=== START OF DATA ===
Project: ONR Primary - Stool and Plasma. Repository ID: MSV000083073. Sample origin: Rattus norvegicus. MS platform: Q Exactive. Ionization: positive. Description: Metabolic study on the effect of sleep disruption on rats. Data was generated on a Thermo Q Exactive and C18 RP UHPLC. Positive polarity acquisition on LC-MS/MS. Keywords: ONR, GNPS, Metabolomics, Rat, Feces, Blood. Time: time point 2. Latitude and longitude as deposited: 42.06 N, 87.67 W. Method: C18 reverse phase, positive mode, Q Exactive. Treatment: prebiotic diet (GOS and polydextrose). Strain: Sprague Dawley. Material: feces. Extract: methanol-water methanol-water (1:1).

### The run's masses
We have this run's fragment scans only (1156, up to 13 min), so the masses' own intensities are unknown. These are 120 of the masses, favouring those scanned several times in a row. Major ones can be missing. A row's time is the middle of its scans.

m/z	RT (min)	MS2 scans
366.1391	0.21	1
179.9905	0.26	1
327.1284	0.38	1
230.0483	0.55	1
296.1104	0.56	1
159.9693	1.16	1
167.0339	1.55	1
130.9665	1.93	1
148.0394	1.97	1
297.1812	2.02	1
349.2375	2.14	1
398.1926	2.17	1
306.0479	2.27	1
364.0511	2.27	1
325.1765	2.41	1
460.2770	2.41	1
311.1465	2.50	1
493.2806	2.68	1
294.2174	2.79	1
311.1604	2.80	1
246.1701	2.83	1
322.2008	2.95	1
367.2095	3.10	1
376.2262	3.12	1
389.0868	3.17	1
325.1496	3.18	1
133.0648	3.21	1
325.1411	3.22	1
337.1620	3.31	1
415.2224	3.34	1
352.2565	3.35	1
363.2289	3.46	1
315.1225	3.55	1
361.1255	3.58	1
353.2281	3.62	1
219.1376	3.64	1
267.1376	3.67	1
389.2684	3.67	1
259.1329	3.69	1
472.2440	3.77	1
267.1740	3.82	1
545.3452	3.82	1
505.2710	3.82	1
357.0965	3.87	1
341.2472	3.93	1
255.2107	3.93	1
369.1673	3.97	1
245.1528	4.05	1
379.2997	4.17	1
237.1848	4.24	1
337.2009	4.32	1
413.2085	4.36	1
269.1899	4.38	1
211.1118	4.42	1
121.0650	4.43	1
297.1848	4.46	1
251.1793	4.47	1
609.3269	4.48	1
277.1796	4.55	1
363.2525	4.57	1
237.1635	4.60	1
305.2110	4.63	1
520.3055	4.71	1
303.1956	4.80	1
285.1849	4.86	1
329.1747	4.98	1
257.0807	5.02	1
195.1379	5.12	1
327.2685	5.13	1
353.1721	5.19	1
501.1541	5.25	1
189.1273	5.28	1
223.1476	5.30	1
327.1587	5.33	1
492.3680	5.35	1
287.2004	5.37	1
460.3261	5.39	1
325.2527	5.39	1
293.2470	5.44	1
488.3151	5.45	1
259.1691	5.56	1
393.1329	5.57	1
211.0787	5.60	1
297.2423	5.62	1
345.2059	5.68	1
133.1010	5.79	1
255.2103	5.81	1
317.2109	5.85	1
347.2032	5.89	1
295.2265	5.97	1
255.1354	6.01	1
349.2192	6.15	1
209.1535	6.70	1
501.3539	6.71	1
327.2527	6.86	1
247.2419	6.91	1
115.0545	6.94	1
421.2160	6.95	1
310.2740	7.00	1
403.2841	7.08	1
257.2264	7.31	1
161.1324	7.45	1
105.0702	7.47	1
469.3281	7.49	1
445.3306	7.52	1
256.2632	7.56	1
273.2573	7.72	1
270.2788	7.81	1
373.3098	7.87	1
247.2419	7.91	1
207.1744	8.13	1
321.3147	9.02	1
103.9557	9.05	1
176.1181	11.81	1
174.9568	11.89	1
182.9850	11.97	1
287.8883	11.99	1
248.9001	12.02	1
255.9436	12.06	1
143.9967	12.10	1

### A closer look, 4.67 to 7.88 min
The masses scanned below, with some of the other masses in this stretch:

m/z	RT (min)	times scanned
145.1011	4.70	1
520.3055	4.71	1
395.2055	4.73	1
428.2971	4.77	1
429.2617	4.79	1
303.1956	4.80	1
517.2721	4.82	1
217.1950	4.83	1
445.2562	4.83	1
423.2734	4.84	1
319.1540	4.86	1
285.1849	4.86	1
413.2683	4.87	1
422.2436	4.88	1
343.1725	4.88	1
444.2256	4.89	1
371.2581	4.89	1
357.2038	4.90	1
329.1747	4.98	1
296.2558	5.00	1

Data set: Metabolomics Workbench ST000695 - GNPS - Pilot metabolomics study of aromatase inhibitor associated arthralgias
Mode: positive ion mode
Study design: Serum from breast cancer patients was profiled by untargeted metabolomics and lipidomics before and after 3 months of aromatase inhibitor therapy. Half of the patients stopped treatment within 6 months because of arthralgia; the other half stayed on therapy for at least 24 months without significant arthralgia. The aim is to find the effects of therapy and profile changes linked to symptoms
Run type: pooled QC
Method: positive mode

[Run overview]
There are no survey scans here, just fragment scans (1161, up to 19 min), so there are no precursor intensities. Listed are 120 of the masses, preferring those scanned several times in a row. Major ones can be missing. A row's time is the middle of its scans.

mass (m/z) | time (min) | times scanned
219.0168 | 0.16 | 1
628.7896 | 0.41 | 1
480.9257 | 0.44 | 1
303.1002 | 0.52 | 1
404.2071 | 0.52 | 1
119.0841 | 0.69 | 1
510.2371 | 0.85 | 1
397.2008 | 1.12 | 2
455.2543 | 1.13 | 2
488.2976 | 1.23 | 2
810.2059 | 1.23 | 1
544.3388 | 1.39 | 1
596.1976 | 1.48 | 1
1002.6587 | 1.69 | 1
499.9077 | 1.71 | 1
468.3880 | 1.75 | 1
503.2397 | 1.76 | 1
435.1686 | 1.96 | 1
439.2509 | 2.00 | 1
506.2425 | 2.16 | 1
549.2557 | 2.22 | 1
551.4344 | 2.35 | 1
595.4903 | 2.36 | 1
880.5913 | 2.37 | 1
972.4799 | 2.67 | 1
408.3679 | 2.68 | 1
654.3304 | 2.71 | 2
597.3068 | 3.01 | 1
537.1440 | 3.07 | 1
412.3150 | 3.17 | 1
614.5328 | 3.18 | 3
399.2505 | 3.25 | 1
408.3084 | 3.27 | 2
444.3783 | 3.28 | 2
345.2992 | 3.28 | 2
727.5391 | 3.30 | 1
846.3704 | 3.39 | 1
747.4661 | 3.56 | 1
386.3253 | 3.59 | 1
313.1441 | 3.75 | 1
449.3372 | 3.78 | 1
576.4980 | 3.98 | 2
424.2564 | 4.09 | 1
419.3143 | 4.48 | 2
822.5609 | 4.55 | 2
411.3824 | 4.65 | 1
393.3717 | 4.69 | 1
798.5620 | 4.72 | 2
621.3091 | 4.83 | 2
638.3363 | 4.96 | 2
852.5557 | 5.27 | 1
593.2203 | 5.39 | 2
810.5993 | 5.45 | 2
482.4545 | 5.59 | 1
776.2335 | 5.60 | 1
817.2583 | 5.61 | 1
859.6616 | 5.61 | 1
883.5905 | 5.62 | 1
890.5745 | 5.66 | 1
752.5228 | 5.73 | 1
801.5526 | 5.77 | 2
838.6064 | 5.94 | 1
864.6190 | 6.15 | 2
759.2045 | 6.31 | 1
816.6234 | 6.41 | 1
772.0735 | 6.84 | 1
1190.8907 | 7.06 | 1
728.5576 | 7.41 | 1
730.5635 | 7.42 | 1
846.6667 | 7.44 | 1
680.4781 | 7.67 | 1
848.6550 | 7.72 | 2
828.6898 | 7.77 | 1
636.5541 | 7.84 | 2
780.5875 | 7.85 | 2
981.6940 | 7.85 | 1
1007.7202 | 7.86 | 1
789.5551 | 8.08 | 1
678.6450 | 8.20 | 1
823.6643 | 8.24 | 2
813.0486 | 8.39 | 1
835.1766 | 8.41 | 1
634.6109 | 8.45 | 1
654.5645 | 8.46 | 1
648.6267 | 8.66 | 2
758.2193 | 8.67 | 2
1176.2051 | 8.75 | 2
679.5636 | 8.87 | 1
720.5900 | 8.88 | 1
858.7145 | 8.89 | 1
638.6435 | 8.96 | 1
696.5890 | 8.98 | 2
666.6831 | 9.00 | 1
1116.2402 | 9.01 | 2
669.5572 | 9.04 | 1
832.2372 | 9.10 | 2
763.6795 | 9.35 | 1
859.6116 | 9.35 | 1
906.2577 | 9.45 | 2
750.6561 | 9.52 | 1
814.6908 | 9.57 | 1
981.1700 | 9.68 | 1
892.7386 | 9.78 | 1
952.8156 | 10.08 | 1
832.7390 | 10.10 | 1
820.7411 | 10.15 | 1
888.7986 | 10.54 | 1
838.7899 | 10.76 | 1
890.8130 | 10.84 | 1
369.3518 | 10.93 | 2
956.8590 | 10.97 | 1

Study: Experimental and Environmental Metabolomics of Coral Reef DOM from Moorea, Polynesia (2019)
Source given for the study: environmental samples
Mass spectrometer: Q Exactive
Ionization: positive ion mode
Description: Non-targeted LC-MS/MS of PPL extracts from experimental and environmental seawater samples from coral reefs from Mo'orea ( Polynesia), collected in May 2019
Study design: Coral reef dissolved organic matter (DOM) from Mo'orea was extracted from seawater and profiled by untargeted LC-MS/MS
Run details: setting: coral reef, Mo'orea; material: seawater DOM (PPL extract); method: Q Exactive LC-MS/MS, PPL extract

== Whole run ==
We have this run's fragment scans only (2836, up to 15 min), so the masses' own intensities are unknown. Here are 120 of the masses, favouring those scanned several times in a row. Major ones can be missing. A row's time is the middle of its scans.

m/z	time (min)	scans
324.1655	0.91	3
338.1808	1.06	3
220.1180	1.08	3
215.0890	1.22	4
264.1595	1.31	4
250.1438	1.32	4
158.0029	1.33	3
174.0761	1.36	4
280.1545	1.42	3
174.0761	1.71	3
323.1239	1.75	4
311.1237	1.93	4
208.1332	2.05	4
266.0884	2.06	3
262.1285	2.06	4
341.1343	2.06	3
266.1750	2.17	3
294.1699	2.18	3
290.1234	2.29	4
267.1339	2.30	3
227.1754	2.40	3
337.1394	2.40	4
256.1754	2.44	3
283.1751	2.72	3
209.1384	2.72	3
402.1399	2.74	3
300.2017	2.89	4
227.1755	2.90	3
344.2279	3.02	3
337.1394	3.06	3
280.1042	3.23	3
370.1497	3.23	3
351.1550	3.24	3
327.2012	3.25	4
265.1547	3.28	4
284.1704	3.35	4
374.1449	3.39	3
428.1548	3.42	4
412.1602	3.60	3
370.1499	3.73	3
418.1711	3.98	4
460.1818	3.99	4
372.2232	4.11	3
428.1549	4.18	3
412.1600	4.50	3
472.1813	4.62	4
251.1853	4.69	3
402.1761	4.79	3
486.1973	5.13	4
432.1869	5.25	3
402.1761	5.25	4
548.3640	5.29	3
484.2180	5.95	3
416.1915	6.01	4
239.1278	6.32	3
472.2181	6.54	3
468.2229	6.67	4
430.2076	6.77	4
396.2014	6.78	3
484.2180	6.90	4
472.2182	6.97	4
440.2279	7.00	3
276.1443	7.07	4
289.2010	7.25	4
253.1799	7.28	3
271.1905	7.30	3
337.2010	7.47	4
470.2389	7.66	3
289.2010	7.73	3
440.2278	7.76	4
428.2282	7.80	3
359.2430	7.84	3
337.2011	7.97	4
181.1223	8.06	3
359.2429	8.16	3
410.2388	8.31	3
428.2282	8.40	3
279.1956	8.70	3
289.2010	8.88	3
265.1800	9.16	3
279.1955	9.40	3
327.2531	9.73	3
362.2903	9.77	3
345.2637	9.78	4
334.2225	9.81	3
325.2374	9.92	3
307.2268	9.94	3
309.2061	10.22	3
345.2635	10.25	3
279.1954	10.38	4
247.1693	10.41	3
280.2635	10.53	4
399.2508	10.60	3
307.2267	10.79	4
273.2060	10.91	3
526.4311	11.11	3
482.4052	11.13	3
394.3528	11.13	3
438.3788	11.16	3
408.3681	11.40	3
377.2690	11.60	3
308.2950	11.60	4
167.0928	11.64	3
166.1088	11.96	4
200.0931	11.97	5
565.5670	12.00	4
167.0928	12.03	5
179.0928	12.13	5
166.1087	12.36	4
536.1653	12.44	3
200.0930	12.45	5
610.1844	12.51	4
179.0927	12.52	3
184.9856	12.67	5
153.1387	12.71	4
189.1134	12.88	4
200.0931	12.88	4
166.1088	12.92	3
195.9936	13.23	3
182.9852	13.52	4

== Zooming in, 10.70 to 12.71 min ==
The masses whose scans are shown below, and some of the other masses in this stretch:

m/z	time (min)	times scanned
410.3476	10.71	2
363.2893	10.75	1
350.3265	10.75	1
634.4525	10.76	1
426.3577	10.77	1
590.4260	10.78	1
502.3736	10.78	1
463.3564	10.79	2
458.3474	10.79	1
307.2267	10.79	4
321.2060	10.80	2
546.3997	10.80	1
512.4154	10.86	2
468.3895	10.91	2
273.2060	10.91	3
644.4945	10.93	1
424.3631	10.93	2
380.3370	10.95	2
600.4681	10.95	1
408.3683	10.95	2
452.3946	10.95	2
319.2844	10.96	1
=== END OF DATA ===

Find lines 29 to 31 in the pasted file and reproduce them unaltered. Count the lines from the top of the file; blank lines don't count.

389.0868	3.17	1
325.1496	3.18	1
133.0648	3.21	1